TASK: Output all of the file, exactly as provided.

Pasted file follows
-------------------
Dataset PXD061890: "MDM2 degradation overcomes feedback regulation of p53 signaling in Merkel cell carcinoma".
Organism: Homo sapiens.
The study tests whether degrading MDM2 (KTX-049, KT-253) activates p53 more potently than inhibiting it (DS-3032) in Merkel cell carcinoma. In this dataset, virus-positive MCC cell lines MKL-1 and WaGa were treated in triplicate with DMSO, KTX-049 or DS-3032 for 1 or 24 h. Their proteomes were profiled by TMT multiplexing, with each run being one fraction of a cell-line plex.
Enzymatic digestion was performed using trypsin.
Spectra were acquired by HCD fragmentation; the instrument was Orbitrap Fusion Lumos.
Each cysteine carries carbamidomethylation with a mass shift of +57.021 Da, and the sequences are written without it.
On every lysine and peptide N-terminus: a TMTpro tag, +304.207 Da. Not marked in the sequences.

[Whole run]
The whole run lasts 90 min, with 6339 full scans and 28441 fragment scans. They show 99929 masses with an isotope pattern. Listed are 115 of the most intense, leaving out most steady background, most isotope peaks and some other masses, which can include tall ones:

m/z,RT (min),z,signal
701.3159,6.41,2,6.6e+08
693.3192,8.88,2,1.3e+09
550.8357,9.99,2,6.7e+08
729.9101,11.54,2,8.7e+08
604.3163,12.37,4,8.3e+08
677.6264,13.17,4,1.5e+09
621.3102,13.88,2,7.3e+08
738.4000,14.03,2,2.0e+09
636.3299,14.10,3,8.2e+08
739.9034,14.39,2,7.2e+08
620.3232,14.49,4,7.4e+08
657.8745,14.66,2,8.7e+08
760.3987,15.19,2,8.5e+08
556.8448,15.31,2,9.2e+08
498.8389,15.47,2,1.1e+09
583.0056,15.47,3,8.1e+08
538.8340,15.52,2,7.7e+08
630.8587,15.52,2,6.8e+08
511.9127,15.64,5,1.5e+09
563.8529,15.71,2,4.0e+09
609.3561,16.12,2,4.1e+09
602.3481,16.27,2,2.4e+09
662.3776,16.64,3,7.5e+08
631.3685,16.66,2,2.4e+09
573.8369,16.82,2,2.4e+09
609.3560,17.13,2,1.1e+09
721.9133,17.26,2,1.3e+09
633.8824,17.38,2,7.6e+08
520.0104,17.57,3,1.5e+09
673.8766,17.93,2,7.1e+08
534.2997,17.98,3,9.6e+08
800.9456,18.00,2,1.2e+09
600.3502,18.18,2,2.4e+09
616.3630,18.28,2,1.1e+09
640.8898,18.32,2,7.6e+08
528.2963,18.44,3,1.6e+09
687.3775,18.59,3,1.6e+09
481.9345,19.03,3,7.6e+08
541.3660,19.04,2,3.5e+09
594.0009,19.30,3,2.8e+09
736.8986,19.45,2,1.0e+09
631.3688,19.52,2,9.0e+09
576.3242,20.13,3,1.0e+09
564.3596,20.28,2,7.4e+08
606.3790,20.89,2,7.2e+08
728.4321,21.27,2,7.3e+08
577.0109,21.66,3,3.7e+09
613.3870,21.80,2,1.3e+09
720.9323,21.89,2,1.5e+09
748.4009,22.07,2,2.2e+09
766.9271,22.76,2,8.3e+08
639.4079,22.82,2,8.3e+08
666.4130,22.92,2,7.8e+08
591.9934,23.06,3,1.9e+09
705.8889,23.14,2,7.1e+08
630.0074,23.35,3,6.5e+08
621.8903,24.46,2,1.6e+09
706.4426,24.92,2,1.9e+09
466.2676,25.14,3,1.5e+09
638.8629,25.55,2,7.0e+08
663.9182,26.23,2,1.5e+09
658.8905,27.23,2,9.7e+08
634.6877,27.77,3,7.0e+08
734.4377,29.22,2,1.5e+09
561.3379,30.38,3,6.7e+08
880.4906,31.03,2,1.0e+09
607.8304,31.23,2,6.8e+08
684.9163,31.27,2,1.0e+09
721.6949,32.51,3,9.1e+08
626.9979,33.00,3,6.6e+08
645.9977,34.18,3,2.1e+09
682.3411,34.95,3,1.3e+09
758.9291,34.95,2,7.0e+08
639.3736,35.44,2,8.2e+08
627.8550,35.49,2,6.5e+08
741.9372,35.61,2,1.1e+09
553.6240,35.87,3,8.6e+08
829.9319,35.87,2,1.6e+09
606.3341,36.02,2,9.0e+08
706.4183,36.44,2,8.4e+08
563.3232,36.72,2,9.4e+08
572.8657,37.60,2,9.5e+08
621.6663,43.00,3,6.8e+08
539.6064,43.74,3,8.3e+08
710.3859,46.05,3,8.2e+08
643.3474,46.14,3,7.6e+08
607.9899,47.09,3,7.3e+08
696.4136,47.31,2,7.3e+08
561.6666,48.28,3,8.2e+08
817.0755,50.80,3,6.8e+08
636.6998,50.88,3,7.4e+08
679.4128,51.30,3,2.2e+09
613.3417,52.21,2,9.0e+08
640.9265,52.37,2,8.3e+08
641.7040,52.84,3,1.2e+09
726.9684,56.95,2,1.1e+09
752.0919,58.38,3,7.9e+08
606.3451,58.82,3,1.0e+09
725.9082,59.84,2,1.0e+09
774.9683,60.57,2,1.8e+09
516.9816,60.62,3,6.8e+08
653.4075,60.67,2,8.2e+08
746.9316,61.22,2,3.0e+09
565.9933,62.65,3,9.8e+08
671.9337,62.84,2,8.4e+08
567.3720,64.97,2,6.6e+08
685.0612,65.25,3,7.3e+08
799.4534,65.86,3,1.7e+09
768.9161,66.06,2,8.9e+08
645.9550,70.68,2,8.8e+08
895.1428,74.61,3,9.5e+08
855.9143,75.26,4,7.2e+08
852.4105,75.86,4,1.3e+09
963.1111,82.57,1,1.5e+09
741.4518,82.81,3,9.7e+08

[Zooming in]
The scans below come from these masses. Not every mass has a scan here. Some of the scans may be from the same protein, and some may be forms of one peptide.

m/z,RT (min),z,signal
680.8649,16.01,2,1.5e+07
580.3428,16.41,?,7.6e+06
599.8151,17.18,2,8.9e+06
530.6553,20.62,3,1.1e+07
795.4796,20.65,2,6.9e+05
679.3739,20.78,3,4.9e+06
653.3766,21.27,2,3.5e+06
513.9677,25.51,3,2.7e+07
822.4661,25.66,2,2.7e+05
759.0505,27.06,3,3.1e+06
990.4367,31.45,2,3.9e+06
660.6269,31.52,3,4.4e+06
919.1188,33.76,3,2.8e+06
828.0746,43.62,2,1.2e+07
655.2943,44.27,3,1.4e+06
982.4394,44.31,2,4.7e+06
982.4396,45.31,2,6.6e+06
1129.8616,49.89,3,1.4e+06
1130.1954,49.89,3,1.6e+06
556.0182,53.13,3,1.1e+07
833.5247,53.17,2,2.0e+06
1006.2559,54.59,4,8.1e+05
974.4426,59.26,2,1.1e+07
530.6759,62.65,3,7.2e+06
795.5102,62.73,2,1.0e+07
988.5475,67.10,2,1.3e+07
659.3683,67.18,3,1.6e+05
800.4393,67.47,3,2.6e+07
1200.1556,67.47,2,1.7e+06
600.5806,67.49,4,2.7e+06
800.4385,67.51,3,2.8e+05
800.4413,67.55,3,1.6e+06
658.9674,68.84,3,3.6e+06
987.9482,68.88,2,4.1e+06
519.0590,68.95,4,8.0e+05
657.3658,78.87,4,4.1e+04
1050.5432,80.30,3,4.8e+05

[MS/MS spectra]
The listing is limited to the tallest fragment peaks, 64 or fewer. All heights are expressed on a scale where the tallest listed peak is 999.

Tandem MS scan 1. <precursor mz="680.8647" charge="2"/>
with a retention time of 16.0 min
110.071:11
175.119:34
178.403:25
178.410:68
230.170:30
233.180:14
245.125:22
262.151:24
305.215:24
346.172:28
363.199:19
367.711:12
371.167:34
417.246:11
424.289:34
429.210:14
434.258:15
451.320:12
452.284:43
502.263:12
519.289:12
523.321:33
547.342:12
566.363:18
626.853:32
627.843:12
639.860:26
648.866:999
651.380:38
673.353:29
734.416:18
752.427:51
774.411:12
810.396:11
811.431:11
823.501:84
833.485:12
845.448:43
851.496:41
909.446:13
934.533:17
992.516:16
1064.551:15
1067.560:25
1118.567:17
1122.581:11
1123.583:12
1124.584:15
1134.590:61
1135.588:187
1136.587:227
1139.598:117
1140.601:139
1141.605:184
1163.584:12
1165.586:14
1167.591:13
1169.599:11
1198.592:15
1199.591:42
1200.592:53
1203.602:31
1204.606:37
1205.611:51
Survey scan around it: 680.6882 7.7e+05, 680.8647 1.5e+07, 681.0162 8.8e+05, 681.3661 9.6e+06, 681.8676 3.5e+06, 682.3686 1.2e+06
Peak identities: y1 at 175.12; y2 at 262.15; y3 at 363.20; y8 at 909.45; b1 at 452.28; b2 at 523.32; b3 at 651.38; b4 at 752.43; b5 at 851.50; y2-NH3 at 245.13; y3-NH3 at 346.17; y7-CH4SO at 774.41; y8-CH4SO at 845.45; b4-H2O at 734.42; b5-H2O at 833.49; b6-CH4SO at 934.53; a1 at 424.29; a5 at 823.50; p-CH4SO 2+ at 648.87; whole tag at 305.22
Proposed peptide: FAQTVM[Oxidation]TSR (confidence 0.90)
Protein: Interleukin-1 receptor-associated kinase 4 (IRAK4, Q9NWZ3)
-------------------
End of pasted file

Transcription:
Dataset PXD061890: "MDM2 degradation overcomes feedback regulation of p53 signaling in Merkel cell carcinoma".
Organism: Homo sapiens.
The study tests whether degrading MDM2 (KTX-049, KT-253) activates p53 more potently than inhibiting it (DS-3032) in Merkel cell carcinoma. In this dataset, virus-positive MCC cell lines MKL-1 and WaGa were treated in triplicate with DMSO, KTX-049 or DS-3032 for 1 or 24 h. Their proteomes were profiled by TMT multiplexing, with each run being one fraction of a cell-line plex.
Enzymatic digestion was performed using trypsin.
Spectra were acquired by HCD fragmentation; the instrument was Orbitrap Fusion Lumos.
Each cysteine carries carbamidomethylation with a mass shift of +57.021 Da, and the sequences are written without it.
On every lysine and peptide N-terminus: a TMTpro tag, +304.207 Da. Not marked in the sequences.

[Whole run]
The whole run lasts 90 min, with 6339 full scans and 28441 fragment scans. They show 99929 masses with an isotope pattern. Listed are 115 of the most intense, leaving out most steady background, most isotope peaks and some other masses, which can include tall ones:

m/z,RT (min),z,signal
701.3159,6.41,2,6.6e+08
693.3192,8.88,2,1.3e+09
550.8357,9.99,2,6.7e+08
729.9101,11.54,2,8.7e+08
604.3163,12.37,4,8.3e+08
677.6264,13.17,4,1.5e+09
621.3102,13.88,2,7.3e+08
738.4000,14.03,2,2.0e+09
636.3299,14.10,3,8.2e+08
739.9034,14.39,2,7.2e+08
620.3232,14.49,4,7.4e+08
657.8745,14.66,2,8.7e+08
760.3987,15.19,2,8.5e+08
556.8448,15.31,2,9.2e+08
498.8389,15.47,2,1.1e+09
583.0056,15.47,3,8.1e+08
538.8340,15.52,2,7.7e+08
630.8587,15.52,2,6.8e+08
511.9127,15.64,5,1.5e+09
563.8529,15.71,2,4.0e+09
609.3561,16.12,2,4.1e+09
602.3481,16.27,2,2.4e+09
662.3776,16.64,3,7.5e+08
631.3685,16.66,2,2.4e+09
573.8369,16.82,2,2.4e+09
609.3560,17.13,2,1.1e+09
721.9133,17.26,2,1.3e+09
633.8824,17.38,2,7.6e+08
520.0104,17.57,3,1.5e+09
673.8766,17.93,2,7.1e+08
534.2997,17.98,3,9.6e+08
800.9456,18.00,2,1.2e+09
600.3502,18.18,2,2.4e+09
616.3630,18.28,2,1.1e+09
640.8898,18.32,2,7.6e+08
528.2963,18.44,3,1.6e+09
687.3775,18.59,3,1.6e+09
481.9345,19.03,3,7.6e+08
541.3660,19.04,2,3.5e+09
594.0009,19.30,3,2.8e+09
736.8986,19.45,2,1.0e+09
631.3688,19.52,2,9.0e+09
576.3242,20.13,3,1.0e+09
564.3596,20.28,2,7.4e+08
606.3790,20.89,2,7.2e+08
728.4321,21.27,2,7.3e+08
577.0109,21.66,3,3.7e+09
613.3870,21.80,2,1.3e+09
720.9323,21.89,2,1.5e+09
748.4009,22.07,2,2.2e+09
766.9271,22.76,2,8.3e+08
639.4079,22.82,2,8.3e+08
666.4130,22.92,2,7.8e+08
591.9934,23.06,3,1.9e+09
705.8889,23.14,2,7.1e+08
630.0074,23.35,3,6.5e+08
621.8903,24.46,2,1.6e+09
706.4426,24.92,2,1.9e+09
466.2676,25.14,3,1.5e+09
638.8629,25.55,2,7.0e+08
663.9182,26.23,2,1.5e+09
658.8905,27.23,2,9.7e+08
634.6877,27.77,3,7.0e+08
734.4377,29.22,2,1.5e+09
561.3379,30.38,3,6.7e+08
880.4906,31.03,2,1.0e+09
607.8304,31.23,2,6.8e+08
684.9163,31.27,2,1.0e+09
721.6949,32.51,3,9.1e+08
626.9979,33.00,3,6.6e+08
645.9977,34.18,3,2.1e+09
682.3411,34.95,3,1.3e+09
758.9291,34.95,2,7.0e+08
639.3736,35.44,2,8.2e+08
627.8550,35.49,2,6.5e+08
741.9372,35.61,2,1.1e+09
553.6240,35.87,3,8.6e+08
829.9319,35.87,2,1.6e+09
606.3341,36.02,2,9.0e+08
706.4183,36.44,2,8.4e+08
563.3232,36.72,2,9.4e+08
572.8657,37.60,2,9.5e+08
621.6663,43.00,3,6.8e+08
539.6064,43.74,3,8.3e+08
710.3859,46.05,3,8.2e+08
643.3474,46.14,3,7.6e+08
607.9899,47.09,3,7.3e+08
696.4136,47.31,2,7.3e+08
561.6666,48.28,3,8.2e+08
817.0755,50.80,3,6.8e+08
636.6998,50.88,3,7.4e+08
679.4128,51.30,3,2.2e+09
613.3417,52.21,2,9.0e+08
640.9265,52.37,2,8.3e+08
641.7040,52.84,3,1.2e+09
726.9684,56.95,2,1.1e+09
752.0919,58.38,3,7.9e+08
606.3451,58.82,3,1.0e+09
725.9082,59.84,2,1.0e+09
774.9683,60.57,2,1.8e+09
516.9816,60.62,3,6.8e+08
653.4075,60.67,2,8.2e+08
746.9316,61.22,2,3.0e+09
565.9933,62.65,3,9.8e+08
671.9337,62.84,2,8.4e+08
567.3720,64.97,2,6.6e+08
685.0612,65.25,3,7.3e+08
799.4534,65.86,3,1.7e+09
768.9161,66.06,2,8.9e+08
645.9550,70.68,2,8.8e+08
895.1428,74.61,3,9.5e+08
855.9143,75.26,4,7.2e+08
852.4105,75.86,4,1.3e+09
963.1111,82.57,1,1.5e+09
741.4518,82.81,3,9.7e+08

[Zooming in]
The scans below come from these masses. Not every mass has a scan here. Some of the scans may be from the same protein, and some may be forms of one peptide.

m/z,RT (min),z,signal
680.8649,16.01,2,1.5e+07
580.3428,16.41,?,7.6e+06
599.8151,17.18,2,8.9e+06
530.6553,20.62,3,1.1e+07
795.4796,20.65,2,6.9e+05
679.3739,20.78,3,4.9e+06
653.3766,21.27,2,3.5e+06
513.9677,25.51,3,2.7e+07
822.4661,25.66,2,2.7e+05
759.0505,27.06,3,3.1e+06
990.4367,31.45,2,3.9e+06
660.6269,31.52,3,4.4e+06
919.1188,33.76,3,2.8e+06
828.0746,43.62,2,1.2e+07
655.2943,44.27,3,1.4e+06
982.4394,44.31,2,4.7e+06
982.4396,45.31,2,6.6e+06
1129.8616,49.89,3,1.4e+06
1130.1954,49.89,3,1.6e+06
556.0182,53.13,3,1.1e+07
833.5247,53.17,2,2.0e+06
1006.2559,54.59,4,8.1e+05
974.4426,59.26,2,1.1e+07
530.6759,62.65,3,7.2e+06
795.5102,62.73,2,1.0e+07
988.5475,67.10,2,1.3e+07
659.3683,67.18,3,1.6e+05
800.4393,67.47,3,2.6e+07
1200.1556,67.47,2,1.7e+06
600.5806,67.49,4,2.7e+06
800.4385,67.51,3,2.8e+05
800.4413,67.55,3,1.6e+06
658.9674,68.84,3,3.6e+06
987.9482,68.88,2,4.1e+06
519.0590,68.95,4,8.0e+05
657.3658,78.87,4,4.1e+04
1050.5432,80.30,3,4.8e+05

[MS/MS spectra]
The listing is limited to the tallest fragment peaks, 64 or fewer. All heights are expressed on a scale where the tallest listed peak is 999.

Tandem MS scan 1. <precursor mz="680.8647" charge="2"/>
with a retention time of 16.0 min
110.071:11
175.119:34
178.403:25
178.410:68
230.170:30
233.180:14
245.125:22
262.151:24
305.215:24
346.172:28
363.199:19
367.711:12
371.167:34
417.246:11
424.289:34
429.210:14
434.258:15
451.320:12
452.284:43
502.263:12
519.289:12
523.321:33
547.342:12
566.363:18
626.853:32
627.843:12
639.860:26
648.866:999
651.380:38
673.353:29
734.416:18
752.427:51
774.411:12
810.396:11
811.431:11
823.501:84
833.485:12
845.448:43
851.496:41
909.446:13
934.533:17
992.516:16
1064.551:15
1067.560:25
1118.567:17
1122.581:11
1123.583:12
1124.584:15
1134.590:61
1135.588:187
1136.587:227
1139.598:117
1140.601:139
1141.605:184
1163.584:12
1165.586:14
1167.591:13
1169.599:11
1198.592:15
1199.591:42
1200.592:53
1203.602:31
1204.606:37
1205.611:51
Survey scan around it: 680.6882 7.7e+05, 680.8647 1.5e+07, 681.0162 8.8e+05, 681.3661 9.6e+06, 681.8676 3.5e+06, 682.3686 1.2e+06
Peak identities: y1 at 175.12; y2 at 262.15; y3 at 363.20; y8 at 909.45; b1 at 452.28; b2 at 523.32; b3 at 651.38; b4 at 752.43; b5 at 851.50; y2-NH3 at 245.13; y3-NH3 at 346.17; y7-CH4SO at 774.41; y8-CH4SO at 845.45; b4-H2O at 734.42; b5-H2O at 833.49; b6-CH4SO at 934.53; a1 at 424.29; a5 at 823.50; p-CH4SO 2+ at 648.87; whole tag at 305.22
Proposed peptide: FAQTVM[Oxidation]TSR (confidence 0.90)
Protein: Interleukin-1 receptor-associated kinase 4 (IRAK4, Q9NWZ3)